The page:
Sunday, April 3, 2011


In any electrical circut, appliances and wiring will burn out to protect fuses.

                                    Robert Byrne

From an early age I was educated to appropriately fear the power of natural electricity,
 but it would be fear of the  made-made sort that would gradually seep into the nucleus of my cells with the ability to set off my 'fight or flight' instinct faster than you can count to one after hearing the first rumble of thunder.  This is not a good thing for a hiker, but I'll get to that at some other time.

My father began his career in the NAVY, and being mechanically inclined, learned the job of maintaining the huge engines that kept the ships he was on from floundering somewhere in the North Atlantic where no amount of intelligent dolphins could lend aid.

The most important things he learned were fire drills for every section of each particular ship. Apparently these drills had a carry-over effect, causing him to arrive home on leave, throw his huge duffel bag down on the porch, fling open the screen door, and yell,   "FIRE!"

Knowing he was due in, my sister and I would glare at each other over the tops of the current books we were reading, give each other the "Here we go again," teeth-sucking, eye-rolling routine, grab our packed-in-case-of-fire-bags and roll out of the house.  It wasn't as easy when Nana was still alive.  In her slowly worsening fog of dementia she believed it every time, and would start throwing anything that meant something dear to her out her bedroom window.  My sister and I were in charge of collecting Nana, which would mean grabbing our bags and trying to bodily wrench her from her things, while trying to convince her  it was just a drill. The neighbors were used to it. They would see things flying out the second floor window and dryly remark, "Jim's home on leave."

After the lumber yard fire, I gained a new respect for Dad's fire drills.

From the time my kids were able to walk, they learned to pack a bag of essentials - always throw a book in there in case it turns out to be an actual fire - line their shoes up at the door before they went to bed, and when the fire alarm went off, to calmly grab their bags, collect shoes at the door, feel the door, if not hot, head like the swallows of Capistrano for the car.     Which was always parked far away from the building.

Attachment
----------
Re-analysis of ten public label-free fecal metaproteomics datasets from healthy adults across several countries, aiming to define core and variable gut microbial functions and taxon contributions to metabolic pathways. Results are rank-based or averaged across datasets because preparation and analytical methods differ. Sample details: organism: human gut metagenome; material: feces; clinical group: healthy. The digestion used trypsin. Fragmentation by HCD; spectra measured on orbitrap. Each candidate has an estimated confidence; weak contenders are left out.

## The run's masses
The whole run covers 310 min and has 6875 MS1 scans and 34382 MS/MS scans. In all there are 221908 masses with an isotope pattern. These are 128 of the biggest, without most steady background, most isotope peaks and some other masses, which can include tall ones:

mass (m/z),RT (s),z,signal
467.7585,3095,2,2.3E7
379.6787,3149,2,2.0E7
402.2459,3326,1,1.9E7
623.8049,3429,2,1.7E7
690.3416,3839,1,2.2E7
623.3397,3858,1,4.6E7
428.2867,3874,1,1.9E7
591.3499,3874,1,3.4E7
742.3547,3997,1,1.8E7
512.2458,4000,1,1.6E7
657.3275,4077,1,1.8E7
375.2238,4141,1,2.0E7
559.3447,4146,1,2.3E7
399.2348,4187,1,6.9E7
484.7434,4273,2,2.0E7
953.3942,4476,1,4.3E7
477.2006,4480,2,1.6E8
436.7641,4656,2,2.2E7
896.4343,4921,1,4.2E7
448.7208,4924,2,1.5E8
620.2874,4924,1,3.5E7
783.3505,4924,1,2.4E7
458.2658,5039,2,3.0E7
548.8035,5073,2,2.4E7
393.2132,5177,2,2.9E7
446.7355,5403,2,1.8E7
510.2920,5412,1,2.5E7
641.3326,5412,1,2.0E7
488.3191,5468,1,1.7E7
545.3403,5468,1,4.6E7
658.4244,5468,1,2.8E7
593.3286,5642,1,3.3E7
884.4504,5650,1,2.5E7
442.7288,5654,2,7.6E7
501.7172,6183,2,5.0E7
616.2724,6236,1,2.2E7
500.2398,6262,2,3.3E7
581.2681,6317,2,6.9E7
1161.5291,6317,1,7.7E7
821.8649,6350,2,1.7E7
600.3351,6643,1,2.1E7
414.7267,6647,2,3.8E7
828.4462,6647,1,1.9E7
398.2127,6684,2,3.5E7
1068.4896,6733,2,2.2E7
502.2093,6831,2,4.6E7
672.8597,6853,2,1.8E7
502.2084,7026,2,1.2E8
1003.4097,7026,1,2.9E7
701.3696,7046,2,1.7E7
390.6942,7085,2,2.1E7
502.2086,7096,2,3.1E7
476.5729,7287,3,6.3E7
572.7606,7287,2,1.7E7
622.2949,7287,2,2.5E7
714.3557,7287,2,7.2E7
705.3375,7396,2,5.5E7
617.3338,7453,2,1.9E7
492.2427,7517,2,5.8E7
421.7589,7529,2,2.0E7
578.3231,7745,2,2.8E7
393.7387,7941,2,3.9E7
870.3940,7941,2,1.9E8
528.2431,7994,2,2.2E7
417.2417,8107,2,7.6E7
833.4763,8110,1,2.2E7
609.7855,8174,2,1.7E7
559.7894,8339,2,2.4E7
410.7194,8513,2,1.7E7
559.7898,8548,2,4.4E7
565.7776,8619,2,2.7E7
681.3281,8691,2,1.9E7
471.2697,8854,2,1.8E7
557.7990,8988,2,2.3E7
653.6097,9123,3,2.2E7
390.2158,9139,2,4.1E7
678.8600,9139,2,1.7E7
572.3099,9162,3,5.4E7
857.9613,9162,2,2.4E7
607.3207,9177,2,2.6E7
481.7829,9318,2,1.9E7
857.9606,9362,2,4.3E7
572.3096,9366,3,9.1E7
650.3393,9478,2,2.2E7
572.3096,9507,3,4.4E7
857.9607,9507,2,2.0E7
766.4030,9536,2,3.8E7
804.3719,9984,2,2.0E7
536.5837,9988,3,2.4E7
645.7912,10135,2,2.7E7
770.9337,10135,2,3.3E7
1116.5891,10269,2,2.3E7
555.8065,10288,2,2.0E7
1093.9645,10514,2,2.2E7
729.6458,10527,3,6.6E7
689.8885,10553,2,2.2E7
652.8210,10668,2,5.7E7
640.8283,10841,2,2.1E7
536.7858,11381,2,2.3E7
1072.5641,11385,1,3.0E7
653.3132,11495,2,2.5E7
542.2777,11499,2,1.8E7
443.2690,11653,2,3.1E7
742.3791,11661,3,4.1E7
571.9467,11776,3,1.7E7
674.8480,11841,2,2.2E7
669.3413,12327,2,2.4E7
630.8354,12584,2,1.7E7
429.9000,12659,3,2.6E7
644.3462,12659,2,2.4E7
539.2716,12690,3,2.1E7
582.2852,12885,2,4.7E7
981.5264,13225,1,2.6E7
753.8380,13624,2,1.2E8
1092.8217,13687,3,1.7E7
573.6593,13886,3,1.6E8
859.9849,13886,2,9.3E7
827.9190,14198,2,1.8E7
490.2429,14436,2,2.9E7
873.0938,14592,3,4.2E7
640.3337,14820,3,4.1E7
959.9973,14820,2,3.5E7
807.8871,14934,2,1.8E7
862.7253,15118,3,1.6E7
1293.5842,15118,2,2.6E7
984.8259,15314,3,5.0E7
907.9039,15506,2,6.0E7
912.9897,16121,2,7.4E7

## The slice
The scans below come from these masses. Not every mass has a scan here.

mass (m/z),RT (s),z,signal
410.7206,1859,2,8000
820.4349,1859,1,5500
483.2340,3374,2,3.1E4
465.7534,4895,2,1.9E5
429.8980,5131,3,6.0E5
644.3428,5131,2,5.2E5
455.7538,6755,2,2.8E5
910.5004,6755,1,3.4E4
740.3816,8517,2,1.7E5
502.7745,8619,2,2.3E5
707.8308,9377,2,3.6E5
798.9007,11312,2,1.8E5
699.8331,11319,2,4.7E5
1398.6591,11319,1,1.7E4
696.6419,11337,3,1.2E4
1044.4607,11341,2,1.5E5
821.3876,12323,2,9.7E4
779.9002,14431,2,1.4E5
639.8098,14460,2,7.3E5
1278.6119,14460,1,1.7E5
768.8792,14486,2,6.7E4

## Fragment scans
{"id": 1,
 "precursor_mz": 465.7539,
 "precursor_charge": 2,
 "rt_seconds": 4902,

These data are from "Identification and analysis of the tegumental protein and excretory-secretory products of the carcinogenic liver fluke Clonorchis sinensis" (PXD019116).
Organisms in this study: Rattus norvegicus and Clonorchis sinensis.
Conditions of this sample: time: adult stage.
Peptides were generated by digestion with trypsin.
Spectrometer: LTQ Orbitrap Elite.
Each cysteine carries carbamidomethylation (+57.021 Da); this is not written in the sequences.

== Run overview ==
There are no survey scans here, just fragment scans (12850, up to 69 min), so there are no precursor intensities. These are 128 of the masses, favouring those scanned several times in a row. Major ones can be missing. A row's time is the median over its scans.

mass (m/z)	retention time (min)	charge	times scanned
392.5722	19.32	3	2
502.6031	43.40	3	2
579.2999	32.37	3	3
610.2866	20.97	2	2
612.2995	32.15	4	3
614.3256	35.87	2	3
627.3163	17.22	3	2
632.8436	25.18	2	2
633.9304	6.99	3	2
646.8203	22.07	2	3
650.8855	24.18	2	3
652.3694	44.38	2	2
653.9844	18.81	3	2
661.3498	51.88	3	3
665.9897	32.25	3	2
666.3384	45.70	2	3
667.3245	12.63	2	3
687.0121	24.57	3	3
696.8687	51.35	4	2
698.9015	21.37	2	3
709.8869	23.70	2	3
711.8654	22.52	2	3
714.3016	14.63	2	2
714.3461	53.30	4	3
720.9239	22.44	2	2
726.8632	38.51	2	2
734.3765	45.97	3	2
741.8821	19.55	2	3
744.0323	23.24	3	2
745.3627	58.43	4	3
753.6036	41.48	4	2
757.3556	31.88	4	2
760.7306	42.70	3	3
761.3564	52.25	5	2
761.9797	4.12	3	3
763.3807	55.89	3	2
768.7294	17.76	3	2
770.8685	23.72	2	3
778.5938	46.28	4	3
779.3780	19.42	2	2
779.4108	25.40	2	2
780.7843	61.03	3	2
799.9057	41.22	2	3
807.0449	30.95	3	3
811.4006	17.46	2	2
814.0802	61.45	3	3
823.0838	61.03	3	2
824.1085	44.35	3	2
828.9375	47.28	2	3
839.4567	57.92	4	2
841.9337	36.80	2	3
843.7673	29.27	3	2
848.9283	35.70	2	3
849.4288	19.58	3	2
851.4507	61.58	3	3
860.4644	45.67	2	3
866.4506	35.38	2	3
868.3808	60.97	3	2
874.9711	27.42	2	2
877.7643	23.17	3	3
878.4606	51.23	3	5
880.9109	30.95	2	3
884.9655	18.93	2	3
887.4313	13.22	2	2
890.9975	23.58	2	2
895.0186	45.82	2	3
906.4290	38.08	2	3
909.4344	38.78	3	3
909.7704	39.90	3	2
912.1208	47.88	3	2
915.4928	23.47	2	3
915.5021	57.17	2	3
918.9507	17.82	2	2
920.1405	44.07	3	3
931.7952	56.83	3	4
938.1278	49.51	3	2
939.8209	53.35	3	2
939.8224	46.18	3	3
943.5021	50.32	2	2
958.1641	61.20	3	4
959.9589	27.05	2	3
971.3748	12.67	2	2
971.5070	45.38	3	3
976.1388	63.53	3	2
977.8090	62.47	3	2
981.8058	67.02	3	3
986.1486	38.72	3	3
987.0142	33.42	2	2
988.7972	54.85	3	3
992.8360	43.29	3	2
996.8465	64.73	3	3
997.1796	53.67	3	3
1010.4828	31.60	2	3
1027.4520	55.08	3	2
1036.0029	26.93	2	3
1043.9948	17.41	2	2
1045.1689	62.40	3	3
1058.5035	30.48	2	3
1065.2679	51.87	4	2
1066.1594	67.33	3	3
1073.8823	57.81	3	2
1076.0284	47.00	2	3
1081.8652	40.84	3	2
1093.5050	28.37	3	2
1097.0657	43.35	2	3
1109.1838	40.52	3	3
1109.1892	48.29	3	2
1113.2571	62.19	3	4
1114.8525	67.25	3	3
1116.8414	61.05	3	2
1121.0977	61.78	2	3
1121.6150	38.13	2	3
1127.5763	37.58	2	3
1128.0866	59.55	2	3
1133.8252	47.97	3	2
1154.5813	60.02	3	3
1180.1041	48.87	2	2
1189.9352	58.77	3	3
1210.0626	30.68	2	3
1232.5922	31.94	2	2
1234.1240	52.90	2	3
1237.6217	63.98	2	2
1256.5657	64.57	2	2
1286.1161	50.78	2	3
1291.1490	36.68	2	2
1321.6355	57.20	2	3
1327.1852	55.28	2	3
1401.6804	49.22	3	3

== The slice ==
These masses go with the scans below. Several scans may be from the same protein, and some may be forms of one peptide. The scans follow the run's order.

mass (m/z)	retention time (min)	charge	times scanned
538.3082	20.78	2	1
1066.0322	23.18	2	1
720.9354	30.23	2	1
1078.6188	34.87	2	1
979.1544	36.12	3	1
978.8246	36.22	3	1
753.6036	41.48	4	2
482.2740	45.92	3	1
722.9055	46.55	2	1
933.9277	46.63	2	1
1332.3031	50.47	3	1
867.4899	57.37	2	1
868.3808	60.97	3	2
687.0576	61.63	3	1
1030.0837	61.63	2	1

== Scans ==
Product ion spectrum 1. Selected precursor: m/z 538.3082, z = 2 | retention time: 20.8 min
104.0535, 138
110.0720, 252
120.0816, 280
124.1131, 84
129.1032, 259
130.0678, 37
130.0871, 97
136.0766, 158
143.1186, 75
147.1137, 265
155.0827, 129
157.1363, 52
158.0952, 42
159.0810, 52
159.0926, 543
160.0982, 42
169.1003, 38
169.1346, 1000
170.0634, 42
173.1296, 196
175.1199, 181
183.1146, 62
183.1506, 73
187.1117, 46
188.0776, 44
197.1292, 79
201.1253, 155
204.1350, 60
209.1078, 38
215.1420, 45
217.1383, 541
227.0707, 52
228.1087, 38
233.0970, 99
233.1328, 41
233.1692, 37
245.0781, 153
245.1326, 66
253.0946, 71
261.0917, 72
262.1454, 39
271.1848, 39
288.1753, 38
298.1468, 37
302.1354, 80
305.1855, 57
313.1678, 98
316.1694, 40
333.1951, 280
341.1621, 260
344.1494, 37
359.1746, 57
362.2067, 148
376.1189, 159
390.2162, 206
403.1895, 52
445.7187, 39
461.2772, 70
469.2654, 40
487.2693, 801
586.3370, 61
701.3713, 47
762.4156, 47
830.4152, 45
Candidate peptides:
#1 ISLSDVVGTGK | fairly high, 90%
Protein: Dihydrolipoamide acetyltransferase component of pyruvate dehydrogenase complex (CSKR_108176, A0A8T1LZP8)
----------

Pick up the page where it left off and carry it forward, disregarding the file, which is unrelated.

While living in a cookie-cutter, brick, three story apartment building, the fire alarm had a tendency to go off quite a bit.  Lot of  'food-on-the-stove' calls goin' on there. Lots of drills with my kids grabbing their bags, me grabbing the pet carriers.

 I never realized how numb to drills my kids had become until one day, when we had our own house, I was vacuming.  I had one of those canister things that you dragged along behind you.  I reached the end of the living room and turned to see smoke billowing out of the vacume cleaner, my son nonchalantly standing behind it, staring.   I caught his eye, he said calmly, "oh, fire." and trudged up the stairs to get his bag.  Not knowing when, or if the thing would blow, I opened the front door and kept dragging until the plug popped out of the wall and the vacume cleaner was in the middle of the lawn.  Smoldering.  Five minutes later my son -  the Cub Scout -  is slowly inching his way out the front door with his bag, dragging the cat carrier to which he had roped his sisters bag. 

His sister was not home for the incident. Which may account for her amazement when, after she had put buttered bread in the toaster, the toaster went out the back door.